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this. thank you, daniel. (applause) >> also i want to acknowledge his right hand christina palone, the new director, mon, mayor's office neighborhood services over there in that corner. (applause) >> and for those of you that don't know, i represent district 10, that's the southeast neighborhoods. that's bayview, that's potrero hill, visitacion valley, it's a little hollywood, it's dogpatch. it used to be the portola, half of it. my heart is still with you, but i'm glad like the speaker said, it is whole. and that is what's important, is that that neighborhood remains whole so that our city will be whole. you agree? [cheering and applauding] cheers >> so, a few years back there was this little idea to take back the bayview and really began to rewrite the history and the narrative that we often hear about in bayview. and it actually started,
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ironically, with a small little abandoned swath of land that has grown up to become the cuseda garden. and it's the thought child and the physical manifestation of hard work, of a few community leaders that got together and rolled up their sleeves and got to work. and tonight i have the honor to introduce one of the co-founders, his name is jeffery betcher. where are you? get up here. and jeff is going to introduce to you as he escorts ms. annette young smith to the stage. this lady, ladies and gentlemen, is a lifetime achievement award winner. please, please welcome her to the stage. (applause) >> i can't think of a more deserving woman. thank you. come on in.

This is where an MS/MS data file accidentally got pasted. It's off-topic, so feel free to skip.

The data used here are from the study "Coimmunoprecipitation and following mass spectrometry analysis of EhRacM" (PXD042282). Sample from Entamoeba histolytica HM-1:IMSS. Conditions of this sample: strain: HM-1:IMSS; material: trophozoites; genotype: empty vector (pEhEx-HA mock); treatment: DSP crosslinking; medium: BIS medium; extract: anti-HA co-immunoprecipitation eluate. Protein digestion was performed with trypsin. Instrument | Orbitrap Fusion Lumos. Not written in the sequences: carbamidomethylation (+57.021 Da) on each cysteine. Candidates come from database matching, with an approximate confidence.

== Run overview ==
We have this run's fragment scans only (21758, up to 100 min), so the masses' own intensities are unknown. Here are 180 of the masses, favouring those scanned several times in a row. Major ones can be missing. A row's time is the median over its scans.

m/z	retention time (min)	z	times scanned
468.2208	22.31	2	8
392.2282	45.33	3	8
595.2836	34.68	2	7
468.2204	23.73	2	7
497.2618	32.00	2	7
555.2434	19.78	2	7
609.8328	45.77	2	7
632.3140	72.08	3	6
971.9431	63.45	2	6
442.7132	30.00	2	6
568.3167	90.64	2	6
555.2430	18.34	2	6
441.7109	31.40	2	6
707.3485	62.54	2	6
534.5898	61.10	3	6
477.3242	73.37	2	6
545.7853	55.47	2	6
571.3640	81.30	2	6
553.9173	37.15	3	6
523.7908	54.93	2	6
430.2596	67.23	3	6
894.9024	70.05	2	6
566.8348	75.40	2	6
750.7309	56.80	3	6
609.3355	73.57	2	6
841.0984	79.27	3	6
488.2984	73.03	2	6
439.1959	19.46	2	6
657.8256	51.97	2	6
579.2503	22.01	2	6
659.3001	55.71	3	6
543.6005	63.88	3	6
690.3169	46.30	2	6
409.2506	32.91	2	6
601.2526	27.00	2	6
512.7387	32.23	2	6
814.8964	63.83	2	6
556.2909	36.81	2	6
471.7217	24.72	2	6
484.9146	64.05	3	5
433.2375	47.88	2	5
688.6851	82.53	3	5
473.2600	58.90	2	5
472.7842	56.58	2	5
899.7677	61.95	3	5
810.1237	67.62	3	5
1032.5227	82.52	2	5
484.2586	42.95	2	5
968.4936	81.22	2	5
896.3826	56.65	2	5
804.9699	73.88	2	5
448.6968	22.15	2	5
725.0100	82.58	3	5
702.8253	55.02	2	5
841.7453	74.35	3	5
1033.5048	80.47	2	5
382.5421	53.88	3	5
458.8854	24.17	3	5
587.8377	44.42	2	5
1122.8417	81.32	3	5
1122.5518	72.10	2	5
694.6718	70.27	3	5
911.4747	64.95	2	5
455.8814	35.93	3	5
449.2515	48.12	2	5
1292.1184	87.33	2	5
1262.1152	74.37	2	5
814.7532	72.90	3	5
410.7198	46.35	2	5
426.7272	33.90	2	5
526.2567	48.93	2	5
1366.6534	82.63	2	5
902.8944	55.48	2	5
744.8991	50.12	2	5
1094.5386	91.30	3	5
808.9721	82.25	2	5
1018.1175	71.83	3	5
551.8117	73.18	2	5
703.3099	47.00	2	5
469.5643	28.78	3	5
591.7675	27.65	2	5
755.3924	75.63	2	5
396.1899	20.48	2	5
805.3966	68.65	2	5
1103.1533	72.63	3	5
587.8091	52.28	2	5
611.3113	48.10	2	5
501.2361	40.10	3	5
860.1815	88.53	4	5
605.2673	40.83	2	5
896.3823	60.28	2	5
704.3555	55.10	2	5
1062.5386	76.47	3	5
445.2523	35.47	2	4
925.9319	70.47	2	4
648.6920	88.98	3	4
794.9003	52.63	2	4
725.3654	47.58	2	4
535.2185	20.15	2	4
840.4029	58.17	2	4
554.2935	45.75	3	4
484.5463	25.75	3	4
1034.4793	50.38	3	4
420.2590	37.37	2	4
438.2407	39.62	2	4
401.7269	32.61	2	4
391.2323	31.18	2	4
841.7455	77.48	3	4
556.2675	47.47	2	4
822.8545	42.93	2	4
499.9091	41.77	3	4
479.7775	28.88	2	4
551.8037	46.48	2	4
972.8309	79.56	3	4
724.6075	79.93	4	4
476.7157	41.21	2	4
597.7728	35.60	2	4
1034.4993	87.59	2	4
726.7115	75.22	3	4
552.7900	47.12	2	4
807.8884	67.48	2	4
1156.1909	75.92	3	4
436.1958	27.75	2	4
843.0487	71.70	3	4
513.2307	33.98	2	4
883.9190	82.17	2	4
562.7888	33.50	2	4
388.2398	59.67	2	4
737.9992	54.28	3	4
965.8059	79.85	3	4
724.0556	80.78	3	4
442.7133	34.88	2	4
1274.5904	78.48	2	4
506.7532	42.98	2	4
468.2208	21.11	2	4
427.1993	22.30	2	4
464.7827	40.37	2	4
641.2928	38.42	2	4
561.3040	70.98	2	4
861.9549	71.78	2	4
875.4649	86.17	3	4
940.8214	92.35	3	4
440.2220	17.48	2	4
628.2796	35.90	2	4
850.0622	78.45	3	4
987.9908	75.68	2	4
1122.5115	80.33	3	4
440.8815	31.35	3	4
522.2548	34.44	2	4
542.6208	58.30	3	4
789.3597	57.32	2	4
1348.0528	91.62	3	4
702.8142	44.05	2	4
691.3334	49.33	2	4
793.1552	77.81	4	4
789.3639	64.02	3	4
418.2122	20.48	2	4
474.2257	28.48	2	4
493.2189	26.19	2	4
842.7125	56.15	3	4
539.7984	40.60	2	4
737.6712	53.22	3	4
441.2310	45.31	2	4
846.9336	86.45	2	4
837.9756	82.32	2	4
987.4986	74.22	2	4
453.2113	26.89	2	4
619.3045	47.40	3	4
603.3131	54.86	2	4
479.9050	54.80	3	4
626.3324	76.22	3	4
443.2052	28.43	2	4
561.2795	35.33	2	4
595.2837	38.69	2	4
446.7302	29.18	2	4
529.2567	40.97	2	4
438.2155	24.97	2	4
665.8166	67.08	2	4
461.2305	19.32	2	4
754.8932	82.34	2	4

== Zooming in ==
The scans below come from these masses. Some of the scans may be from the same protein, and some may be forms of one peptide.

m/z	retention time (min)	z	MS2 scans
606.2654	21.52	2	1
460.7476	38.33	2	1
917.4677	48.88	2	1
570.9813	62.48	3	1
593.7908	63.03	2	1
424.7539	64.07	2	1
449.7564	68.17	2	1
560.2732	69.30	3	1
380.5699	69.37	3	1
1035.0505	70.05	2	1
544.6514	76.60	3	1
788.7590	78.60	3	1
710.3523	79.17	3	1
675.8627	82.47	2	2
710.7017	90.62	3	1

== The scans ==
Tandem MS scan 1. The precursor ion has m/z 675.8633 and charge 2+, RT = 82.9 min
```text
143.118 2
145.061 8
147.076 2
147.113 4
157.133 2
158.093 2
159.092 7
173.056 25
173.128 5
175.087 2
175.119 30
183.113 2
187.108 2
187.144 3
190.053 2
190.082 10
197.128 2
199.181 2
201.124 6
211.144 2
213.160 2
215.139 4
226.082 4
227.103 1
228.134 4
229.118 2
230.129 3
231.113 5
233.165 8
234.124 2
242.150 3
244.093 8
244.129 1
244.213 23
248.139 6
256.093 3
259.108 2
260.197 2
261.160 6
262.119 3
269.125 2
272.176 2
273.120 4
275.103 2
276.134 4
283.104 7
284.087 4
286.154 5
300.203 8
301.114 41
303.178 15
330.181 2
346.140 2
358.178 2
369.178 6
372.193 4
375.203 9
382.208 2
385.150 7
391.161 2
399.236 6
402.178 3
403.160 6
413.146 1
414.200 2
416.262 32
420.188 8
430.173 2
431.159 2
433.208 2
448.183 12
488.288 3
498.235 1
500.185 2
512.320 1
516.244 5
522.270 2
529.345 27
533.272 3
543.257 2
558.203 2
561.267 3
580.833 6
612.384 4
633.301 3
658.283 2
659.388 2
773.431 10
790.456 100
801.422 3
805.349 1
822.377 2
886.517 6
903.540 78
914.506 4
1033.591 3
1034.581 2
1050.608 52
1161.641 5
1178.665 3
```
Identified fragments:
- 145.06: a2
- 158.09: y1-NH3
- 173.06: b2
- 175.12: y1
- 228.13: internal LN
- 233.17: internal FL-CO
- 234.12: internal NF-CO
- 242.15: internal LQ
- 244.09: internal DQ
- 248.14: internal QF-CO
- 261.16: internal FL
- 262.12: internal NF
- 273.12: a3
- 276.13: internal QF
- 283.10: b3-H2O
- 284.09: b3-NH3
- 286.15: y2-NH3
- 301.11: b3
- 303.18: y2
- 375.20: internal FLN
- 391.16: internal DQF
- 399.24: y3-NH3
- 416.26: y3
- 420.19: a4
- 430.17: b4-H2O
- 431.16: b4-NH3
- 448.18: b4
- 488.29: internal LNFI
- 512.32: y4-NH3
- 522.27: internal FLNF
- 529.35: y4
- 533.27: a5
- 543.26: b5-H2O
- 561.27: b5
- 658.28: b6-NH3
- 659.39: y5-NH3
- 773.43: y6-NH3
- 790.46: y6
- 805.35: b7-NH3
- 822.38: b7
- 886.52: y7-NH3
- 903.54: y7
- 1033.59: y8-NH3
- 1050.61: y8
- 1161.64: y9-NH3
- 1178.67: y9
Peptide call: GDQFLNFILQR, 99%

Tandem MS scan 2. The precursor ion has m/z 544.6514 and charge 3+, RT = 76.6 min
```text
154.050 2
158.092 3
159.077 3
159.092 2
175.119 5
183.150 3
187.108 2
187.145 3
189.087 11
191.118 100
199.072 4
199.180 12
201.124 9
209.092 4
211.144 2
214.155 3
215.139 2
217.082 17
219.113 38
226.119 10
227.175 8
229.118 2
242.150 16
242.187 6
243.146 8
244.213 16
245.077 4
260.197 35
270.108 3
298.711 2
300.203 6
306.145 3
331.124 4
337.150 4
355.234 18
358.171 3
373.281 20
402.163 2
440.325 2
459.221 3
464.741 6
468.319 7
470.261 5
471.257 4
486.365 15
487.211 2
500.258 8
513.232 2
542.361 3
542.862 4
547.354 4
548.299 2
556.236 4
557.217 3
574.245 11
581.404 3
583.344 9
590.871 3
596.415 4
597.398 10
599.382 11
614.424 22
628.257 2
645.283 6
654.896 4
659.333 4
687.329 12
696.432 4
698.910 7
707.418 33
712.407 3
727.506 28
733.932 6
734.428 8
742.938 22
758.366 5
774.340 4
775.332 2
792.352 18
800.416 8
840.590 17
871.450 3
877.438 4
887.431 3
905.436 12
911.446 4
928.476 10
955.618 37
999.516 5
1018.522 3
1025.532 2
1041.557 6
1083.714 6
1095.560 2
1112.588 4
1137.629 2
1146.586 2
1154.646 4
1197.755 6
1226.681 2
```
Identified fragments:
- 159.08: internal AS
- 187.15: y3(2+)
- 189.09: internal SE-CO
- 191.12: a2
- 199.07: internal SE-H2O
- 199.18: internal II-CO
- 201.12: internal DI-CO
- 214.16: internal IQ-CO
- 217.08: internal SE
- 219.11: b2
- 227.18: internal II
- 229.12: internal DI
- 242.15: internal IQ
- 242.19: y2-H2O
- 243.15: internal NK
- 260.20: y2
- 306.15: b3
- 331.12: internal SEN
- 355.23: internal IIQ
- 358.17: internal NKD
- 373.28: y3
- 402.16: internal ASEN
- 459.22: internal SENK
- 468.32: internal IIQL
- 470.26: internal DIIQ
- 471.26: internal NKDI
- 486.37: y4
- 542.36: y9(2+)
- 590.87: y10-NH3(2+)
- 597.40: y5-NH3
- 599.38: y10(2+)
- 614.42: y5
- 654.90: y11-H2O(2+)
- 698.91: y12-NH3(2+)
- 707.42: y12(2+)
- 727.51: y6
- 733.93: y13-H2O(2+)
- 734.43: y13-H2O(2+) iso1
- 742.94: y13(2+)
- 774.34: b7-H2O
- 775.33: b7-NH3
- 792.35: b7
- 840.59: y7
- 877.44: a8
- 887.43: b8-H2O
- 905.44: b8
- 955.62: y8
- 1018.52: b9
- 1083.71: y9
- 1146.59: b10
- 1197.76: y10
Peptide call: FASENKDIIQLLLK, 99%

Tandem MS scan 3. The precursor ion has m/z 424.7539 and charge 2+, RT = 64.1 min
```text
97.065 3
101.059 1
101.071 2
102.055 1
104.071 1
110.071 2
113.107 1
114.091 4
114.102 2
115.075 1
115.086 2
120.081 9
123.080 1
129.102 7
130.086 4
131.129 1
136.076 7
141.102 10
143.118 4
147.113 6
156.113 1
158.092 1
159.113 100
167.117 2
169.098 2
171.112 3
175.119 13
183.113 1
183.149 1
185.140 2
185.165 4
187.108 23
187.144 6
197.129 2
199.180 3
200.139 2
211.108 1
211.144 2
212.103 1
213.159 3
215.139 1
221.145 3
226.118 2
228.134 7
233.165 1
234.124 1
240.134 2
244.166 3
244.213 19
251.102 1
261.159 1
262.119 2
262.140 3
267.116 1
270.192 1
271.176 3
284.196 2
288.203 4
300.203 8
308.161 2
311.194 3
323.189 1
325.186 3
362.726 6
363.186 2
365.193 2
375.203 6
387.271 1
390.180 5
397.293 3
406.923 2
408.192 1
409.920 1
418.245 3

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jeffery, i love you. >> i love you, too. >> hello, neighbors. good evening. you know, first i have to say that i "heart" the portola, i really do. [laughter] >> this is an amazing win frankly for the whole southeast sector, from progress park down, and it's a wonderful night. great to be here with all of you. my name is jeffery betcher. i am the executive director of the organization that emerged 10 years ago from annette young smith and carl page's work on the block where i live. annette lived across the street from me and started planting flowers here or there around the block. and that changed everything mysteriously. and we figured out over time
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what it was that really created the change, and it wasn't the garden. it wasn't the plants. it was that annette was unafraid to cross the street and give a hug to someone she didn't know, who was radically different from her, and she started to build a personal relationships that have become cusada gardens and now a network of people and places and projects that are really shaping the culture and life in bayview hunters point. it was -- it's been the distinct pleasure of my life, frankly, to careful where you move, it can change everything. but if you're going to move to a new place, annette young smith is the neighbor that you would pray to have. and i can tell you that she has been a terrific friend and mentor, too. she is still the chair of the board of the cusada gardens. we know it's quesada.